Travel, encounter and experience German heritage alongside the Danube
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Lugoj (Hungarian: Lugos; German: Lugosch) is the second largest city in the Banat heathlands and the district of Timiş. Today, approximately two to three percent of the population are native speakers of German and approximately ten percent of Logoj’s 50.000 inhabitants are of Hungarian origin. The settlement of the region with migrants from Bavaria, Moravia, Bohemia and Silesia began in the 18th century.

First records of Lugoj stem from 1241, the time after the Mongol Invasion. In the mid-16th century, Banat belonged to the principality of Transylvania. In the late 17th century, Lugoj was the site of a battle between Habsburg and Ottoman troops in which the Habsburgs were defeated.

In 1718, Banat went to the Habsburg regents after the Treaty of Passarowitz and Lugoj became the capital of Krassó County in 1778. On the left side of Timiş, colonists built the settlement „German Lugoj“. Two centuries later, Romanian Lugoj and German Lugoj were united.

The German migrants mainly worked in agriculture and stock farming, in viticulture or as craftsmen. In the late 18th century, Lugoj was known as the most important wine area in the region.

In the late 19th century, Lugoj became the centre of light industry, textile manufacturing and construction work. Hohl&Rotsching, Mercur Weavers and Edmund Höfer’s weaving mill are only some of the businesses which worked with Banat’s speciality: silkworm’s cocoons.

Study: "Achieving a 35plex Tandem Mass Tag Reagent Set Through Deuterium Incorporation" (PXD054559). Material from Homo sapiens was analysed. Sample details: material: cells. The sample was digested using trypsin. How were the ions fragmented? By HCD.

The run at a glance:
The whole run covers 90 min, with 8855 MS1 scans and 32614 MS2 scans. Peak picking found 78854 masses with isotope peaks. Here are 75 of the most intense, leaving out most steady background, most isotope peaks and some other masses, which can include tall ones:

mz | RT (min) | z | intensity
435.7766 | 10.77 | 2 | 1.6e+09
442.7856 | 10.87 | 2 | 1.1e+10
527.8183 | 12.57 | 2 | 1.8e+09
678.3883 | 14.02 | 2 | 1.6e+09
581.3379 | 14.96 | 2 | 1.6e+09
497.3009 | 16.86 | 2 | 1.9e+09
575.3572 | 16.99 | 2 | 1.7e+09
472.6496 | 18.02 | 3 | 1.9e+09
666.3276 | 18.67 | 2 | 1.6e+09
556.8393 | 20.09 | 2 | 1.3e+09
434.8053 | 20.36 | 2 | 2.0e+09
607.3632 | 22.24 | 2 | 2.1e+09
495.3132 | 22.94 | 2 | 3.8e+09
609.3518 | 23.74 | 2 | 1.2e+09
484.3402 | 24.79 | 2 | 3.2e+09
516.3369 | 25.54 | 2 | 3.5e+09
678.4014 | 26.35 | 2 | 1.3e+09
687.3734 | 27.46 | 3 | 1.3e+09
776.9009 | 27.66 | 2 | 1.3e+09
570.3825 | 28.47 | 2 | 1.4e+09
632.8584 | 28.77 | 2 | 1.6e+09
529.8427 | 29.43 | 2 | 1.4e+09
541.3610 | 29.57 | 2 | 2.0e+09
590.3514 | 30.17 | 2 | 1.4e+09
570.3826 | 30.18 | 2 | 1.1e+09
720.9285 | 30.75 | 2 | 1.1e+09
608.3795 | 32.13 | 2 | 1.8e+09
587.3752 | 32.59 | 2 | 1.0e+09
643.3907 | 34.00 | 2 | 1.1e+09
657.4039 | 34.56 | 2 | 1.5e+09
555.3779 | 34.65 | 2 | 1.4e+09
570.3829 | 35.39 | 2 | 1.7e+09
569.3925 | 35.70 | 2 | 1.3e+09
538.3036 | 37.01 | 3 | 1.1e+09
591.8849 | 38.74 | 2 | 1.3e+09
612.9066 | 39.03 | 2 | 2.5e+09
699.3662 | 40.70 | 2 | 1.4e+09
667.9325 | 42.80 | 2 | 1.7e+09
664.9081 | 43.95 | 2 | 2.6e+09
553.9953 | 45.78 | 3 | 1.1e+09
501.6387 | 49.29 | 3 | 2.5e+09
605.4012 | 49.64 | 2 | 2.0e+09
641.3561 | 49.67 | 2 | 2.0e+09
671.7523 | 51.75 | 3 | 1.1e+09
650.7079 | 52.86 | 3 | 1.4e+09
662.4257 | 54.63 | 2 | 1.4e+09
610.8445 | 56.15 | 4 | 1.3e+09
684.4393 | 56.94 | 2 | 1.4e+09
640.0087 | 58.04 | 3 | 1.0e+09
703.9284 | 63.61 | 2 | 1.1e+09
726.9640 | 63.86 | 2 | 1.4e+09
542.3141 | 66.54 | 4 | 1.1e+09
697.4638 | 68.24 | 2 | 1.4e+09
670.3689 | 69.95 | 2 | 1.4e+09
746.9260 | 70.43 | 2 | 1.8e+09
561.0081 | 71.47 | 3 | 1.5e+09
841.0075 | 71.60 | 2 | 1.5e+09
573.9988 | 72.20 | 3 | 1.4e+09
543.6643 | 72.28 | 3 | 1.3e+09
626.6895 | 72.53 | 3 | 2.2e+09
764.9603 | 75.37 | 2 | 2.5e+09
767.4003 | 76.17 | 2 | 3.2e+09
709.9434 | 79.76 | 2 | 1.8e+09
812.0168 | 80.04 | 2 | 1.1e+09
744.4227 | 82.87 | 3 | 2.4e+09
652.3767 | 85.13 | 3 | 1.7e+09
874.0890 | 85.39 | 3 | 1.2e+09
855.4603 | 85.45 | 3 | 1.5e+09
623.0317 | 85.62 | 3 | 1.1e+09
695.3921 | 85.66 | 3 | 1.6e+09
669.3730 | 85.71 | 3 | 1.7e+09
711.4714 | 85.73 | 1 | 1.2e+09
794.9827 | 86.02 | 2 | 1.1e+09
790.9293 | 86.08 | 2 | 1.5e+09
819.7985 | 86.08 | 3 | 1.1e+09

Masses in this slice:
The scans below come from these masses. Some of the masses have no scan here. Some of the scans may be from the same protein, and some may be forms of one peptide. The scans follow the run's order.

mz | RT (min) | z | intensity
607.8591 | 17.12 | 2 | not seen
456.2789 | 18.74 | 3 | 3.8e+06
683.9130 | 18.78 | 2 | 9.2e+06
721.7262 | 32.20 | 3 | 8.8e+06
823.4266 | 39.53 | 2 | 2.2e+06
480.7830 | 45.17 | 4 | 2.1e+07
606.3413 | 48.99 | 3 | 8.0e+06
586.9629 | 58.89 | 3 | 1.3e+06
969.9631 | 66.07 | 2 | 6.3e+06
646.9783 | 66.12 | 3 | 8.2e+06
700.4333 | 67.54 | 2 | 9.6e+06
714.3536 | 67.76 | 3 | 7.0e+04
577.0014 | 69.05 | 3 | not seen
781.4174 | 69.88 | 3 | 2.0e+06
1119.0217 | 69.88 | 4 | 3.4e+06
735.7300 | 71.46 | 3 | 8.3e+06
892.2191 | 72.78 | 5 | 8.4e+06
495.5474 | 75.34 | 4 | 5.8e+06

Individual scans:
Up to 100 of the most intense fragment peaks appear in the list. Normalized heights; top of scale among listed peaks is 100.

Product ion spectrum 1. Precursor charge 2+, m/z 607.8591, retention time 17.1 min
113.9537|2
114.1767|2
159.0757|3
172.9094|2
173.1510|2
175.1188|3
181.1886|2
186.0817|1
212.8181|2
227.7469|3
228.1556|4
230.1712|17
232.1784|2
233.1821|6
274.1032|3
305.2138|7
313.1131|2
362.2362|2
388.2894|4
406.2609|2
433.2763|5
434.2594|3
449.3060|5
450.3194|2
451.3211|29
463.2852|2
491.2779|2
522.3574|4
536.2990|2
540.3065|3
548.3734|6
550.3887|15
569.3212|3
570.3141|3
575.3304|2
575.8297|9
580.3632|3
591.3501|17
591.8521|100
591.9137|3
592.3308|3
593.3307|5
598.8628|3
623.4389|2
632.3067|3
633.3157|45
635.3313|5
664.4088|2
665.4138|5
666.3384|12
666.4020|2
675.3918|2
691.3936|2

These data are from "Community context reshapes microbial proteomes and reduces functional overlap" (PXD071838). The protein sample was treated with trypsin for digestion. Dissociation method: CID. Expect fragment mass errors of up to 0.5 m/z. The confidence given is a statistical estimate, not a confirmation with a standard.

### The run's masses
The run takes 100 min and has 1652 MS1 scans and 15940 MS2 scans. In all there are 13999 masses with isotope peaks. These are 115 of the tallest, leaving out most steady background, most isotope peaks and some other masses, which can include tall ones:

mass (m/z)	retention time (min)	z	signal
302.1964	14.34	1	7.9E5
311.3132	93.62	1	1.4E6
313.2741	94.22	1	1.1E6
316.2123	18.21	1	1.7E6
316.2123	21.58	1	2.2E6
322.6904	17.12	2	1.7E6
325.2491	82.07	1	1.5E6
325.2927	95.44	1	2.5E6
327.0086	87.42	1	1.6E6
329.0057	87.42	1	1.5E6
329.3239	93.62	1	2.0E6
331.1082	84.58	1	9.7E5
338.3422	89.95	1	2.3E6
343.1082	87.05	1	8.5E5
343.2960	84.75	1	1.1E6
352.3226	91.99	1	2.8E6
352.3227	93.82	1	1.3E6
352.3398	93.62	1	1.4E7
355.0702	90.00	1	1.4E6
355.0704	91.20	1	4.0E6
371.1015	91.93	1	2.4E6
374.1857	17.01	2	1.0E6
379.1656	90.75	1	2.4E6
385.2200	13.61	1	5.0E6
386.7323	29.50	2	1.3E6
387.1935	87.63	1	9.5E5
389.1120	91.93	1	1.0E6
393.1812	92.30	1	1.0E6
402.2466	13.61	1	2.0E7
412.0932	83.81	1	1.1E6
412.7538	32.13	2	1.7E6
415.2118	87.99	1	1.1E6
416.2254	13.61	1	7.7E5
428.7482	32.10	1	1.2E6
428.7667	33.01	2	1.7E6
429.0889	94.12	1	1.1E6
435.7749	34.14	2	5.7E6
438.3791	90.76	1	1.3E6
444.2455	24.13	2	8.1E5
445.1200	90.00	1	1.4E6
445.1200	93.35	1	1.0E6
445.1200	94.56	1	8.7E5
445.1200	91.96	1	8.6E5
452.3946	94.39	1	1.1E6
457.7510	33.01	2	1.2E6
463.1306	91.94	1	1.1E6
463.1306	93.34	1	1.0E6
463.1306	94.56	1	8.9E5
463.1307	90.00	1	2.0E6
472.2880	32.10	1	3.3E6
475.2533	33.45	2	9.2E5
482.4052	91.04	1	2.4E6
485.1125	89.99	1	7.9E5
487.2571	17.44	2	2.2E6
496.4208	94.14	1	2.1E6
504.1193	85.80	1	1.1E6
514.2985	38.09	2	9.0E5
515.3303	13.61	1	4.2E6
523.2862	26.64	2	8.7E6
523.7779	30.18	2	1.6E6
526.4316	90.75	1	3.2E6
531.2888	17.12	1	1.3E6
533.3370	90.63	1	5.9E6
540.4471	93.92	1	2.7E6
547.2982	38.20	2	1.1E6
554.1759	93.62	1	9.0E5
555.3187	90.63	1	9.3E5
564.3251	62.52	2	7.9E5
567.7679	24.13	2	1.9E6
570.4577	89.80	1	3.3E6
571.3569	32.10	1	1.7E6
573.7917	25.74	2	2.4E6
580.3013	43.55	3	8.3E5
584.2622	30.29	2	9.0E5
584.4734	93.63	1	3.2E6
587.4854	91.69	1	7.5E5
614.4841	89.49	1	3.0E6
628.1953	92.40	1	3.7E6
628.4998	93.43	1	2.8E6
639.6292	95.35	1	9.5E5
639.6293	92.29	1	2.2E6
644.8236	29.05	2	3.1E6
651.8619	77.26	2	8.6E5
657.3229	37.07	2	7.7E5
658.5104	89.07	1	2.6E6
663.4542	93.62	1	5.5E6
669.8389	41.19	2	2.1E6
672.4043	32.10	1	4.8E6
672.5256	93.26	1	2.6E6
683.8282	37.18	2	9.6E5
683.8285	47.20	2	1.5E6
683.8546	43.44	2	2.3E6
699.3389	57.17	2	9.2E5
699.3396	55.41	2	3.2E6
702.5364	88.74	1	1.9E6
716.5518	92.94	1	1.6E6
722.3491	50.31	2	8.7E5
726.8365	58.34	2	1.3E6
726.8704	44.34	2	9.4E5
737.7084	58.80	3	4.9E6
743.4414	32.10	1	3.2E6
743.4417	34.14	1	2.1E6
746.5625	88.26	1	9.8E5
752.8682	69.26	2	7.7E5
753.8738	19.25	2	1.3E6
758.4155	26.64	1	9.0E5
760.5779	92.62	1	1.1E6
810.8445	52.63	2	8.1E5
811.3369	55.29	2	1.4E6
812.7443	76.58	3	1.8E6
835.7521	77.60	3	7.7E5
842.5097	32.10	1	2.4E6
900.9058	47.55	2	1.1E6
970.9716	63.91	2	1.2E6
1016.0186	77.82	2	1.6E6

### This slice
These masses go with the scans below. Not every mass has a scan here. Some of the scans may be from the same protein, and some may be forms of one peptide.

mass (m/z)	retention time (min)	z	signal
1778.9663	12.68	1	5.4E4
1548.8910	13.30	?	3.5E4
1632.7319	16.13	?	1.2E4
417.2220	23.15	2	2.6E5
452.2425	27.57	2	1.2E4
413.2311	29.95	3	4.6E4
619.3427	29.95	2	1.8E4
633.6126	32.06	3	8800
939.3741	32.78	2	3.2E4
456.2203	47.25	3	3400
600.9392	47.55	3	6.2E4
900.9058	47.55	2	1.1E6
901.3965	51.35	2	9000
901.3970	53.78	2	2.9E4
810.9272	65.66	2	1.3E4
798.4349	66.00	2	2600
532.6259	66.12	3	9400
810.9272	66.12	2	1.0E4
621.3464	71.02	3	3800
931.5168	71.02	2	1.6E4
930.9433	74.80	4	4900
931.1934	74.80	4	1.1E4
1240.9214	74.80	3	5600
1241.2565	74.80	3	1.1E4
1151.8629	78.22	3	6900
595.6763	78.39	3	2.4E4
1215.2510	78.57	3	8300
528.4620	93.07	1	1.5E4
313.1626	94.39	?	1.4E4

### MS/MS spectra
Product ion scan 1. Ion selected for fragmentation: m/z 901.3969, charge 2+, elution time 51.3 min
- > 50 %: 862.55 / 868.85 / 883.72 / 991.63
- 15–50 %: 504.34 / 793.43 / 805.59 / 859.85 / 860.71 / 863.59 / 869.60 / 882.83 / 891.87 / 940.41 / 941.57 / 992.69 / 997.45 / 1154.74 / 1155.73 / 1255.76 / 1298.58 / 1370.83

Today, Lagoj is a multi-religious centre which holds a Romanian-Orthodox deanery, a Greek-Orthodox episcopal church, a uniting diocese, a Reformist church, a synagogue and several Apostolic churches.

Hollywood’s first Dracula actor came from Lugoj: Béla Lugosi. He used to be called Béla Blaskó, but later changed his name to resemble his hometown Lugoj.

The city’s „grand church“ was built in 1766 and was presumably designed by Emanuel Fischer von Erlach (the younger) from Vienna. It is known as the most beautiful baroque church in Banat with its interior frescos by Anastasie Demian and iconostasis by Aurel Ciupe. Its floor is made from Kehlheim limestone and it is said that the stone came to Lugoj on horse-drawn carriages from Vienna. Opposite the church, the “Old Post Tavern” can be found. It is from 1726 and today holds the Roman-Orthodox deanery.

Muschong Palace, built in 1927 by the owner of brick factory “Muschong”.

Lugoj’s town hall, built in 1903-1904.